Between June 4th and 8th, Colorado Parks and Wildlife (CPW) staff members observed three new wolf pups with their parents, collared wolves M2101 “John” and F1084 “Jane” who are known to reside in the state. It is not yet confirmed that these are the only pups as a typical wolf litter consists of between four to six pups.
While these observations were necessarily made at long distance, CPW staff have recorded three separate, but similar, sightings of pups on the ground in Colorado. They conducted three separate observations of the den site from a safe distance approximately two miles away.
“Colorado is now home to our first wolf litter since the 1940s. We welcome this historic den and the new wolf family to Colorado. With voter passage last year of the initiative to require the re-introduction of wolves by the end of 2023, these pups will have plenty of potential mates when they grow up to start their own families,” Governor Jared Polis said in a statement.
“We are continuing to actively monitor this den site while exercising extreme caution so as not to inadvertently jeopardize the potential survival of these pups,” said Libbie Miller, CPW wildlife biologist. “Our hope is that we will eventually have photos to document this momentous occasion in Colorado’s incredible and diverse wildlife history, but not bothering them remains a paramount concern.”
Despite the significant distance, staff have the experience and equipment to make affirmative observations. All three observations of pups have been made at dawn or dusk in low light conditions, and featured quite a bit of movement of M2101 “John” and F1084 “Jane” with their small pups during brief observation windows.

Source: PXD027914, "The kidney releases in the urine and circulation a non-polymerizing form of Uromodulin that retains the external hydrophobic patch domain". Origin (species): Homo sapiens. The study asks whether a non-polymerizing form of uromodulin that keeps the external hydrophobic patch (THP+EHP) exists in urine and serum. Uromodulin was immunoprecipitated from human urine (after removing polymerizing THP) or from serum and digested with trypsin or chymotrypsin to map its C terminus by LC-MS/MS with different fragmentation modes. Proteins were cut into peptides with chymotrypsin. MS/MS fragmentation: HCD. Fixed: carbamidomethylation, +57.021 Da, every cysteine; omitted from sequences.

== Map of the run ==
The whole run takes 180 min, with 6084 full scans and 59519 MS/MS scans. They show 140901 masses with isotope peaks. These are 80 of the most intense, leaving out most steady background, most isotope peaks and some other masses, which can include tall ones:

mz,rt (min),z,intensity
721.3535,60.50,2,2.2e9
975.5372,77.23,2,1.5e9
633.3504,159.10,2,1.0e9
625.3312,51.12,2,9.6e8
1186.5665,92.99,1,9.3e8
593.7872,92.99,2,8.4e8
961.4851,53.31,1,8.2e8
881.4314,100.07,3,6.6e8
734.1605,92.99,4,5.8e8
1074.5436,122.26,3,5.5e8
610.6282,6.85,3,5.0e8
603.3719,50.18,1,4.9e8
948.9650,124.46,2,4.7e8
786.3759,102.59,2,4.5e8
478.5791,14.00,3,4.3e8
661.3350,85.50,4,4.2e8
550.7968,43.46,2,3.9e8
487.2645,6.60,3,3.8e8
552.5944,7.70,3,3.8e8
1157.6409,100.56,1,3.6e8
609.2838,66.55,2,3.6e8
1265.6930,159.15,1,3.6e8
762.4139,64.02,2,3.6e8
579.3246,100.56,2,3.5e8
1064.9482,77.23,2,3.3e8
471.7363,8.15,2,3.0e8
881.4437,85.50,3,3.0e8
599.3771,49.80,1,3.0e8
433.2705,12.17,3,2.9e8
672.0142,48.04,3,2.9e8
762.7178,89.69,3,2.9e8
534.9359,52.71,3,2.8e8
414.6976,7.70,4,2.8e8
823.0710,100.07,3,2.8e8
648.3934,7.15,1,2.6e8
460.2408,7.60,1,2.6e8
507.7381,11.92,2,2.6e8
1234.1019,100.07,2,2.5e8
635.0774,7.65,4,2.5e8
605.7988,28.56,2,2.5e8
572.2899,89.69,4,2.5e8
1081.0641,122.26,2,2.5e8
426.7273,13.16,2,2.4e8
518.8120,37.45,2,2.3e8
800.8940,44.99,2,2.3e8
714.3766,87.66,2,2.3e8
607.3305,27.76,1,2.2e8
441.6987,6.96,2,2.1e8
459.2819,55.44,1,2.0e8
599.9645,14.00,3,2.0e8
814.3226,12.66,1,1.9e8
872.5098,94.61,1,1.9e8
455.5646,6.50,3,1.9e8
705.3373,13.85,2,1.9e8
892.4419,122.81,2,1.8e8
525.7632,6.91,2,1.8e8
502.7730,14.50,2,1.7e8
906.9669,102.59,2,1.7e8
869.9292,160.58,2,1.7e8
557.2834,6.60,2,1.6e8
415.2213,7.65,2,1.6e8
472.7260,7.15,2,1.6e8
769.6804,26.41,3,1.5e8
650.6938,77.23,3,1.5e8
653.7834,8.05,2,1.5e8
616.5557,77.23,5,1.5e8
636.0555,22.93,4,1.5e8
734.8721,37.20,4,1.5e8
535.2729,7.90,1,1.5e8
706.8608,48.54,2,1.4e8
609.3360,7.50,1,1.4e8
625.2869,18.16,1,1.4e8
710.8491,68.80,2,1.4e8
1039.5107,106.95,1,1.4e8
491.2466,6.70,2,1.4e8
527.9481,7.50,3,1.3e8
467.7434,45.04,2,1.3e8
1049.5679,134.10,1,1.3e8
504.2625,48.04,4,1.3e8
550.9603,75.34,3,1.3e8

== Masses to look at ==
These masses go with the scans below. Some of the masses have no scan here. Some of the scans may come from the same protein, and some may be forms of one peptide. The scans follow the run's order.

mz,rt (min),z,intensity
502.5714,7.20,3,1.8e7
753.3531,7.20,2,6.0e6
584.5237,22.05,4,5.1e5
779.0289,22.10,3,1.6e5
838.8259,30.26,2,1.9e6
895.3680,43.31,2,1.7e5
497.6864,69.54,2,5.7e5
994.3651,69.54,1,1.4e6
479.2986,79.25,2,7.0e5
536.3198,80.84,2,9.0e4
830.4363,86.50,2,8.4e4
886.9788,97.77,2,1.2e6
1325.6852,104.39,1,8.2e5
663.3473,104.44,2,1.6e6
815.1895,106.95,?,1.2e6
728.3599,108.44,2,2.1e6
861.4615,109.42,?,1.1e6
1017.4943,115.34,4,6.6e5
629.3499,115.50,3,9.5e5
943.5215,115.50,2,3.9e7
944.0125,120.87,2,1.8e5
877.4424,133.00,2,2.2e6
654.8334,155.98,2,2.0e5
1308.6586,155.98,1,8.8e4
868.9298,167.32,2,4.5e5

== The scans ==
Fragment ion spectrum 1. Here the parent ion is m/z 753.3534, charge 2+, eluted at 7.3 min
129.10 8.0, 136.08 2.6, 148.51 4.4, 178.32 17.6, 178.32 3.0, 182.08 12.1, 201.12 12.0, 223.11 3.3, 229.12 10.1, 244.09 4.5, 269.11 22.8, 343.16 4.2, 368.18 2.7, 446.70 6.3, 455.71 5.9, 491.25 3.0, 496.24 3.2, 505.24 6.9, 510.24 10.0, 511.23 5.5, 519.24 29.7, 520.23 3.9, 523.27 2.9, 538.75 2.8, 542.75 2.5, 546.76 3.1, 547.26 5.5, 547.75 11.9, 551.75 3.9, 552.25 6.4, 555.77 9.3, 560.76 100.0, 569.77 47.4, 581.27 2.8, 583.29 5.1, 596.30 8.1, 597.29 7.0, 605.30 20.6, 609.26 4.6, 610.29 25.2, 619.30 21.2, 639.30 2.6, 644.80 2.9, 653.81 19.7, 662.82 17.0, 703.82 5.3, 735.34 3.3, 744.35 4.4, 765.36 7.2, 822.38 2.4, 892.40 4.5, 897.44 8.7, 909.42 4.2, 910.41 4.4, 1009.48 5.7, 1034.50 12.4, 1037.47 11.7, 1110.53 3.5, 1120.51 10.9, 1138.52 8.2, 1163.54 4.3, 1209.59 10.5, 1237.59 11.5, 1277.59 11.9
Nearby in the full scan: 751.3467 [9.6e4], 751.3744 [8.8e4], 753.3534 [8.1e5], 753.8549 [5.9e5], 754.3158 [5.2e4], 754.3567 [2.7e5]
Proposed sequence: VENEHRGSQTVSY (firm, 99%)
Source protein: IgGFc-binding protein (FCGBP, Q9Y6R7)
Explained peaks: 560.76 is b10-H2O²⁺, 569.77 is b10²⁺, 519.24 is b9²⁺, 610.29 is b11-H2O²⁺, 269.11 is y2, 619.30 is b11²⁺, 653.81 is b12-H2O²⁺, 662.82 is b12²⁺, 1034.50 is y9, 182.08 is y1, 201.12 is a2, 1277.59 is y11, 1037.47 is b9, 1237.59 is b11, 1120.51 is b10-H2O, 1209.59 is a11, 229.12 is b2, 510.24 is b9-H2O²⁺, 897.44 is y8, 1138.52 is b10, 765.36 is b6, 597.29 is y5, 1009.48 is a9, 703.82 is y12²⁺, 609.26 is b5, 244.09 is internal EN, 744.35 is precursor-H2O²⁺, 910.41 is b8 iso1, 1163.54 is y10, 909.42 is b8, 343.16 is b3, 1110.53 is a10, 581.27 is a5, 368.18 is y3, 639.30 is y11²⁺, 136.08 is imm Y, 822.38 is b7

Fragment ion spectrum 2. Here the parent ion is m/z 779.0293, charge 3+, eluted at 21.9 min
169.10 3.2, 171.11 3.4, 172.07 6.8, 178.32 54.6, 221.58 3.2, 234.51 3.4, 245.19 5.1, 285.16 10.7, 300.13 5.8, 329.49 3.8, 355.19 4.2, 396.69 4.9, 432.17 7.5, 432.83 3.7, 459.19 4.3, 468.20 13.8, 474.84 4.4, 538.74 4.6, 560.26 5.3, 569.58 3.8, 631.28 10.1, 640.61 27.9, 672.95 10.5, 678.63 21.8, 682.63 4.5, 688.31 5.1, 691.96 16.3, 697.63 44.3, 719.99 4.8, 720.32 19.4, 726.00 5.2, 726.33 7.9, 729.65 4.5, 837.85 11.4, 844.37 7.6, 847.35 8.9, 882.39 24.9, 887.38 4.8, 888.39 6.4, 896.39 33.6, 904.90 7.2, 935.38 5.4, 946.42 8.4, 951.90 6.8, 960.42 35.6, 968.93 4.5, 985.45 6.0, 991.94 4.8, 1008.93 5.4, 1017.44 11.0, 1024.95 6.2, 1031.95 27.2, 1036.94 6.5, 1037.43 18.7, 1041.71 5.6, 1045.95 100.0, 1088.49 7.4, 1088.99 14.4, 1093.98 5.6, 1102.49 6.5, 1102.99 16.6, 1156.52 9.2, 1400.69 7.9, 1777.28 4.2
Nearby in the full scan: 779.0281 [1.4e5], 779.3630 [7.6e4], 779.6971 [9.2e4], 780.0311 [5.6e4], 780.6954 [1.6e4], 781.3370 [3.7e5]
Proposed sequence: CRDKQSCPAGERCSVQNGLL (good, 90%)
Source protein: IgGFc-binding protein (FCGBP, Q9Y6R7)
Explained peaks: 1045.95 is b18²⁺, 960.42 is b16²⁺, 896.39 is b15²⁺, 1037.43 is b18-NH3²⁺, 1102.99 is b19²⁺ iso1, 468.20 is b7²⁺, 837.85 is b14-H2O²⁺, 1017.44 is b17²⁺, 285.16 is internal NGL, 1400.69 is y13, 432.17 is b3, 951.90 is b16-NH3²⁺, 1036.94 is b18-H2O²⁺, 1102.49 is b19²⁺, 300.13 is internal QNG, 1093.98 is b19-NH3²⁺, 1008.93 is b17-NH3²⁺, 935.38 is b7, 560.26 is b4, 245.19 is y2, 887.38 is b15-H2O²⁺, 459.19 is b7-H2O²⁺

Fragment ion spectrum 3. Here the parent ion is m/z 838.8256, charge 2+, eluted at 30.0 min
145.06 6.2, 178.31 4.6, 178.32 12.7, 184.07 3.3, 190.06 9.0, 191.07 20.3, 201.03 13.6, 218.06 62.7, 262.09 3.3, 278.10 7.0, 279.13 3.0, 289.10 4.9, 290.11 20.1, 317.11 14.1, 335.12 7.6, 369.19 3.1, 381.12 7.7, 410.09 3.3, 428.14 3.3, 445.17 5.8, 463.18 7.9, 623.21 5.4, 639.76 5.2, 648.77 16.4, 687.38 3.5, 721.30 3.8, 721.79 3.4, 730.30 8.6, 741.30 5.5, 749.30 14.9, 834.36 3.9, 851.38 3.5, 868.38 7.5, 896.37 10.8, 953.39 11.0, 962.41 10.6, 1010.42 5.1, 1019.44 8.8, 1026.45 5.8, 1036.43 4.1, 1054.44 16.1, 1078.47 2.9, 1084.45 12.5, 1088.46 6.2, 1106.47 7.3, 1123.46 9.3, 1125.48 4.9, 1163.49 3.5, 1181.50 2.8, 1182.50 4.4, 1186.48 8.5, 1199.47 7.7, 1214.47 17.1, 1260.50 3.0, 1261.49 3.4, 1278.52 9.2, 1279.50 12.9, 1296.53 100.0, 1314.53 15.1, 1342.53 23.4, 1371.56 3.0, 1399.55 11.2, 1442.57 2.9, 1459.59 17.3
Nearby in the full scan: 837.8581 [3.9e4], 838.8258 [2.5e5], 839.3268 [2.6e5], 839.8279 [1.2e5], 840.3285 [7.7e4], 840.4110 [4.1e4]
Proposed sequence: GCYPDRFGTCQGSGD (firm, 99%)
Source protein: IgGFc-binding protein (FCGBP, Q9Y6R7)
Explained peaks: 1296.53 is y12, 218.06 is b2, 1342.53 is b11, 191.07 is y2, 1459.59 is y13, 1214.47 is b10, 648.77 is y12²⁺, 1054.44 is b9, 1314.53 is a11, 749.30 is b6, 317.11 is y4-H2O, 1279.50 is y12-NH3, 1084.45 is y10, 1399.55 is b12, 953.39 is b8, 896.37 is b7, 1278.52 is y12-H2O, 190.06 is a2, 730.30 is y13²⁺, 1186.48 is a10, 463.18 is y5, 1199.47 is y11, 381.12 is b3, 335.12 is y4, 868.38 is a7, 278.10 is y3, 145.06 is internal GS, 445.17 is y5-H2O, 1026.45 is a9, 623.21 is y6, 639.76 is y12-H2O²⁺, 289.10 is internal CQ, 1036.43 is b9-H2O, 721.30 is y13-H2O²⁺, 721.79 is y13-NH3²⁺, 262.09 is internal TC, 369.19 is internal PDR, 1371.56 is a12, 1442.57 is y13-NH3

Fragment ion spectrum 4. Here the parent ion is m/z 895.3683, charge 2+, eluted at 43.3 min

As the pups grow larger and spend more time outside of their den, biologists and area staff will have additional opportunities to observe the animals. Staff are working with landowners in the area to implement practices to minimize the potential for conflict.
“It’s incredible that these two adult animals have traveled the distance and overcome the challenges they have to get here, and to now have pups in Colorado,” said Kris Middledorf, area wildlife manager for CPW. “It’s our priority to ensure that they have the chance to thrive, so even as we have exciting news, we want to remind everyone that these animals remain endangered in Colorado.”
As a state endangered species, killing a gray wolf in Colorado results in a fine of $100,000, jail time, and a loss of hunting privileges. Harassment of wildlife is also illegal in the state.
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